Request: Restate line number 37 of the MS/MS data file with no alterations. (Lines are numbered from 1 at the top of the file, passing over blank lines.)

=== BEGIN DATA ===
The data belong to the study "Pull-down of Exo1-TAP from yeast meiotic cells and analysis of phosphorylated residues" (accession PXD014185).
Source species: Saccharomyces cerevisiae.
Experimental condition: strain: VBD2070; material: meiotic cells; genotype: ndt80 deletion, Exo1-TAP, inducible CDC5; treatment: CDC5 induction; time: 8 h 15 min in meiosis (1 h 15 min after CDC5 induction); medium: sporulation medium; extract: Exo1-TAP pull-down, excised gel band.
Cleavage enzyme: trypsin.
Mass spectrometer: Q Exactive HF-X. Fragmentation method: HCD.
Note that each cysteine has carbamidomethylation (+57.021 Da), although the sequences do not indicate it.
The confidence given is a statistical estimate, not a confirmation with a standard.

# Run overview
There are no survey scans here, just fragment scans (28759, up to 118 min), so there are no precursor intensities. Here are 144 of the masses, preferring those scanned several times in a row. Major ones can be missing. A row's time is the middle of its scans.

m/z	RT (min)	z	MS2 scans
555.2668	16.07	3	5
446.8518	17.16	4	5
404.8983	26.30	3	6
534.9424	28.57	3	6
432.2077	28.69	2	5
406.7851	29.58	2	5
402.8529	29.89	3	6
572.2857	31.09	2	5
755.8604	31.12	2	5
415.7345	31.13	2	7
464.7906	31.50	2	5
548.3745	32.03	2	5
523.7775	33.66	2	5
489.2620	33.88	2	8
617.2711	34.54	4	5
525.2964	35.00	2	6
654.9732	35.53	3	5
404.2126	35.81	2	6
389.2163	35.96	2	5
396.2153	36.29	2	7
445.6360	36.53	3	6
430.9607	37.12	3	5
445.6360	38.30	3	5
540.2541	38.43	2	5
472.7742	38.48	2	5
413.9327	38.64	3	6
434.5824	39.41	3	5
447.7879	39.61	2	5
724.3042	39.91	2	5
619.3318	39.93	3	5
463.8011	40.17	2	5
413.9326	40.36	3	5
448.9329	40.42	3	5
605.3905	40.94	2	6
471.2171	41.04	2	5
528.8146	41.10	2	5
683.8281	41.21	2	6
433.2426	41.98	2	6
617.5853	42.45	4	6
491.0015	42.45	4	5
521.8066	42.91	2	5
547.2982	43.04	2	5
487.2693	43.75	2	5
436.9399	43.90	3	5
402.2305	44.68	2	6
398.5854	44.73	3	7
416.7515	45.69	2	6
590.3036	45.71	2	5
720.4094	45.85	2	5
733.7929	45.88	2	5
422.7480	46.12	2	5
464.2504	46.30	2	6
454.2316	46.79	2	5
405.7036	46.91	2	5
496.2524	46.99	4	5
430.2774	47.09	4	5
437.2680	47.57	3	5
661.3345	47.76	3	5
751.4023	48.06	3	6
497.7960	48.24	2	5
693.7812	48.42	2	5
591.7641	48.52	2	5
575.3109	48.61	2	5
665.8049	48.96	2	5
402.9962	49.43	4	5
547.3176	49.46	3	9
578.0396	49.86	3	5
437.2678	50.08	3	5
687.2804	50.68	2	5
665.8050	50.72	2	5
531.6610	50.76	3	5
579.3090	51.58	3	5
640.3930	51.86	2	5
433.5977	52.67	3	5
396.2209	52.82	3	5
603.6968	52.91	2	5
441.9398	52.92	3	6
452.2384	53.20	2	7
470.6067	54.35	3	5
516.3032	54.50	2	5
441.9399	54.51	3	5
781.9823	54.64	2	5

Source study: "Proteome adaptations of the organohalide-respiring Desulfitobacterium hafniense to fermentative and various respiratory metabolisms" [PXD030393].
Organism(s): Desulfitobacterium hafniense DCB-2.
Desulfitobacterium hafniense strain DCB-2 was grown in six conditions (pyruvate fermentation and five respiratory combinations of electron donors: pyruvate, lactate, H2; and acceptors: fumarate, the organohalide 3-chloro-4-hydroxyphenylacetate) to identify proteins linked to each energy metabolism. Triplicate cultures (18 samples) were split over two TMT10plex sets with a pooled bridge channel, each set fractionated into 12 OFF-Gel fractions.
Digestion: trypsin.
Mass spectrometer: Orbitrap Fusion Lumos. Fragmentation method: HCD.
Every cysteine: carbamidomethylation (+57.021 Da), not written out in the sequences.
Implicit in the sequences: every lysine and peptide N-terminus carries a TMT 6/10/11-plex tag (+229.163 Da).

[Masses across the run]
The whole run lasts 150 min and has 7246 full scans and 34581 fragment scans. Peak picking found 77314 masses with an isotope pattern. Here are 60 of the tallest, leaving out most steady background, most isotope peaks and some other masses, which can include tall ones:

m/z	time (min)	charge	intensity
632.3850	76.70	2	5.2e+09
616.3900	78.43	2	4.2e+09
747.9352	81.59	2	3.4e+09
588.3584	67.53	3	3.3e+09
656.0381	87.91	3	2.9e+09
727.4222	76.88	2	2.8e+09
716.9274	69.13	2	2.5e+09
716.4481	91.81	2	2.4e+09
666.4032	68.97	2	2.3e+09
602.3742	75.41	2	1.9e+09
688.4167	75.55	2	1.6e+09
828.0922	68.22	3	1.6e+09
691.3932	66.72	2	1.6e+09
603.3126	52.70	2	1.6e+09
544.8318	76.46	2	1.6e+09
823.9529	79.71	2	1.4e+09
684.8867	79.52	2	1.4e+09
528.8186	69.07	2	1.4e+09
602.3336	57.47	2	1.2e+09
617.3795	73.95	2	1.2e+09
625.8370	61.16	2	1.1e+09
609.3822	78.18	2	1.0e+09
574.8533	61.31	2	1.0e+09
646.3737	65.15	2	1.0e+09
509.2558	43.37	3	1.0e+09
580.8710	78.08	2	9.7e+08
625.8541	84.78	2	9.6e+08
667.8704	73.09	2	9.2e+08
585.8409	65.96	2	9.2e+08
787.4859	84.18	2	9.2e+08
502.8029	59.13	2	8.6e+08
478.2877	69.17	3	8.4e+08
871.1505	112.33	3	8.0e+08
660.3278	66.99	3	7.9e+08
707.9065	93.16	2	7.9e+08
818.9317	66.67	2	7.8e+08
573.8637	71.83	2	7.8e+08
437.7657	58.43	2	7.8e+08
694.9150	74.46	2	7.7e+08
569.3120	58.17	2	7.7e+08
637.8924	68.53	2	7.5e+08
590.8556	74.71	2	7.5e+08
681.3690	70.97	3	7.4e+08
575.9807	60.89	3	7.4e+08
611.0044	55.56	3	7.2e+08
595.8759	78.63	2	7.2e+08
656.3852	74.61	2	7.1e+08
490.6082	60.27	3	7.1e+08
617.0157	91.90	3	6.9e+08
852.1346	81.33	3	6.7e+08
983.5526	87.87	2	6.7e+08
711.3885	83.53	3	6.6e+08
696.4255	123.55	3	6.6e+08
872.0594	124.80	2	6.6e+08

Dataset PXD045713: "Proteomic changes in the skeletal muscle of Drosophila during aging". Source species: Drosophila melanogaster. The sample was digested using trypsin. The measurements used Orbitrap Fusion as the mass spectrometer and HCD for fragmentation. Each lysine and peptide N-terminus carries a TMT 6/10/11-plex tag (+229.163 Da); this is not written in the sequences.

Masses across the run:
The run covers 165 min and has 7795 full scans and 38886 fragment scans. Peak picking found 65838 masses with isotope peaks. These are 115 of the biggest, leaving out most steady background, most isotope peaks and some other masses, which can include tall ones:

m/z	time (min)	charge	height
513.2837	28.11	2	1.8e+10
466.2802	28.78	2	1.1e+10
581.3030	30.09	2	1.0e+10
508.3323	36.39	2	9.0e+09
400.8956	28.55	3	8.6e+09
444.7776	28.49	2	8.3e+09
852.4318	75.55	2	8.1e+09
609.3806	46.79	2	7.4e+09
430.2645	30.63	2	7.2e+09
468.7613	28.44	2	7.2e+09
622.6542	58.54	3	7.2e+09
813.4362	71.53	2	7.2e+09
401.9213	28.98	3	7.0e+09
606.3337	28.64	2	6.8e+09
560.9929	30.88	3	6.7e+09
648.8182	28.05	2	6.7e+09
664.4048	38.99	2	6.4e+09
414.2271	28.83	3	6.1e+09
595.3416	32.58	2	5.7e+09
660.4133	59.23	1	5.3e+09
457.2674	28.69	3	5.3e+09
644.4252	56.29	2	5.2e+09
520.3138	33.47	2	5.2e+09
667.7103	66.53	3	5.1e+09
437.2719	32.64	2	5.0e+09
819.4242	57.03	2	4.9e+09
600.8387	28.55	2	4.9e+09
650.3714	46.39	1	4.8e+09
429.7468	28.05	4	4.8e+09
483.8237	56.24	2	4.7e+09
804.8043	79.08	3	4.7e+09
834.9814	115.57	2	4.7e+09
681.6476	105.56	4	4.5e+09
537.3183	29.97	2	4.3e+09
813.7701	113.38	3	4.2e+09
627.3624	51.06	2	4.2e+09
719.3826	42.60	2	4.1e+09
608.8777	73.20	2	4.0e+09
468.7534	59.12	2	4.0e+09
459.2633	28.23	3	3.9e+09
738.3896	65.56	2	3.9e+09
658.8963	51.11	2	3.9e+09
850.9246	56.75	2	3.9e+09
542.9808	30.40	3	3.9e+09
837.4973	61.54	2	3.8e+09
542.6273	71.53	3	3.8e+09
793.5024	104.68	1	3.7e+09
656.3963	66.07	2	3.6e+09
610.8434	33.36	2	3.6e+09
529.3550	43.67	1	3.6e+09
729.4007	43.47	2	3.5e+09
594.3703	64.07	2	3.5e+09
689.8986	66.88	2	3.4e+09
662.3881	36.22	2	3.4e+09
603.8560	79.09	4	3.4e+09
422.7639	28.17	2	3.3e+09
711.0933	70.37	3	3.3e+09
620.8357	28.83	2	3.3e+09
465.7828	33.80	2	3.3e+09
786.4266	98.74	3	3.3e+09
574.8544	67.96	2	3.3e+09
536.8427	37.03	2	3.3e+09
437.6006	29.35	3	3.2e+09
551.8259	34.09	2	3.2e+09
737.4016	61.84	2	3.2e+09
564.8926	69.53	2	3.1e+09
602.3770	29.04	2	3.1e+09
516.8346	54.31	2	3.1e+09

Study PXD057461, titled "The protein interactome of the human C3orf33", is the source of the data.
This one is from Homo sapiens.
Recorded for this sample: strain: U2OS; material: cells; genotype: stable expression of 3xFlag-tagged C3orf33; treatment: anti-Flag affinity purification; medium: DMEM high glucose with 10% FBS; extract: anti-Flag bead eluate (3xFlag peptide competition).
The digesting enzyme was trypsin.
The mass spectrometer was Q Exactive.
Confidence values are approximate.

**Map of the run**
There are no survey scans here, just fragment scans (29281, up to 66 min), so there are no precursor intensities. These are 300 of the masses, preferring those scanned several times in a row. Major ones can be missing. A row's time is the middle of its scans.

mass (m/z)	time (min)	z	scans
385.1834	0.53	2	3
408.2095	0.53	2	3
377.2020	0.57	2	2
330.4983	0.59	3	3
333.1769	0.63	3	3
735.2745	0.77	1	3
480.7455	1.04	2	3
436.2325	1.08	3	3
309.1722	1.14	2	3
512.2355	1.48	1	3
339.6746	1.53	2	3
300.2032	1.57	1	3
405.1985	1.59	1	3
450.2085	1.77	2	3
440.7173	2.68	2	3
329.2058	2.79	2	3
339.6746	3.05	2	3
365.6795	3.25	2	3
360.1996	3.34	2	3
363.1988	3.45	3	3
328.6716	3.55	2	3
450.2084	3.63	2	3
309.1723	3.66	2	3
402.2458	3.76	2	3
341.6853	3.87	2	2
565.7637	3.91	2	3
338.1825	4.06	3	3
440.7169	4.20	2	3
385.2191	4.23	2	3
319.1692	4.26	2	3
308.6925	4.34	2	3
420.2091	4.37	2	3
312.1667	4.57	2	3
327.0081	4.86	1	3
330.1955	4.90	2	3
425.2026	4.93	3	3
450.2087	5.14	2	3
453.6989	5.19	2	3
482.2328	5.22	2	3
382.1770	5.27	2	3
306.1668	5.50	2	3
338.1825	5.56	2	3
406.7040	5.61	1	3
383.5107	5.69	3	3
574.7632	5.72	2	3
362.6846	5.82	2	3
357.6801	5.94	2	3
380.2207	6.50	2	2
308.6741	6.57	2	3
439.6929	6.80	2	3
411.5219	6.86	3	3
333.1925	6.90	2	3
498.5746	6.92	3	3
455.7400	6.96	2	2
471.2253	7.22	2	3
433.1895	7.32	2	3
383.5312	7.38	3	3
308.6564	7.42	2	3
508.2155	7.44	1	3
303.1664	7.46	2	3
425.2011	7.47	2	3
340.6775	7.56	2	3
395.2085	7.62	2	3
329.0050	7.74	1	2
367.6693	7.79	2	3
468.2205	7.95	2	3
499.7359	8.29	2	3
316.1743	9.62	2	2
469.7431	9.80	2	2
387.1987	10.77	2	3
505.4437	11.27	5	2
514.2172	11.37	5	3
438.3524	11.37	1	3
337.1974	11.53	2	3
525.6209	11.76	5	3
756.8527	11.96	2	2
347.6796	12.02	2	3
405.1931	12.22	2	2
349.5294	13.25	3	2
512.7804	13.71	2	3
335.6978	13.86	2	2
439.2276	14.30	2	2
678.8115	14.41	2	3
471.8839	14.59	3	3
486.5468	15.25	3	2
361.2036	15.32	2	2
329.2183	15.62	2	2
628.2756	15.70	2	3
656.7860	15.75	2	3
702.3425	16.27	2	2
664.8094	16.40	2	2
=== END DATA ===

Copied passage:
434.5824	39.41	3	5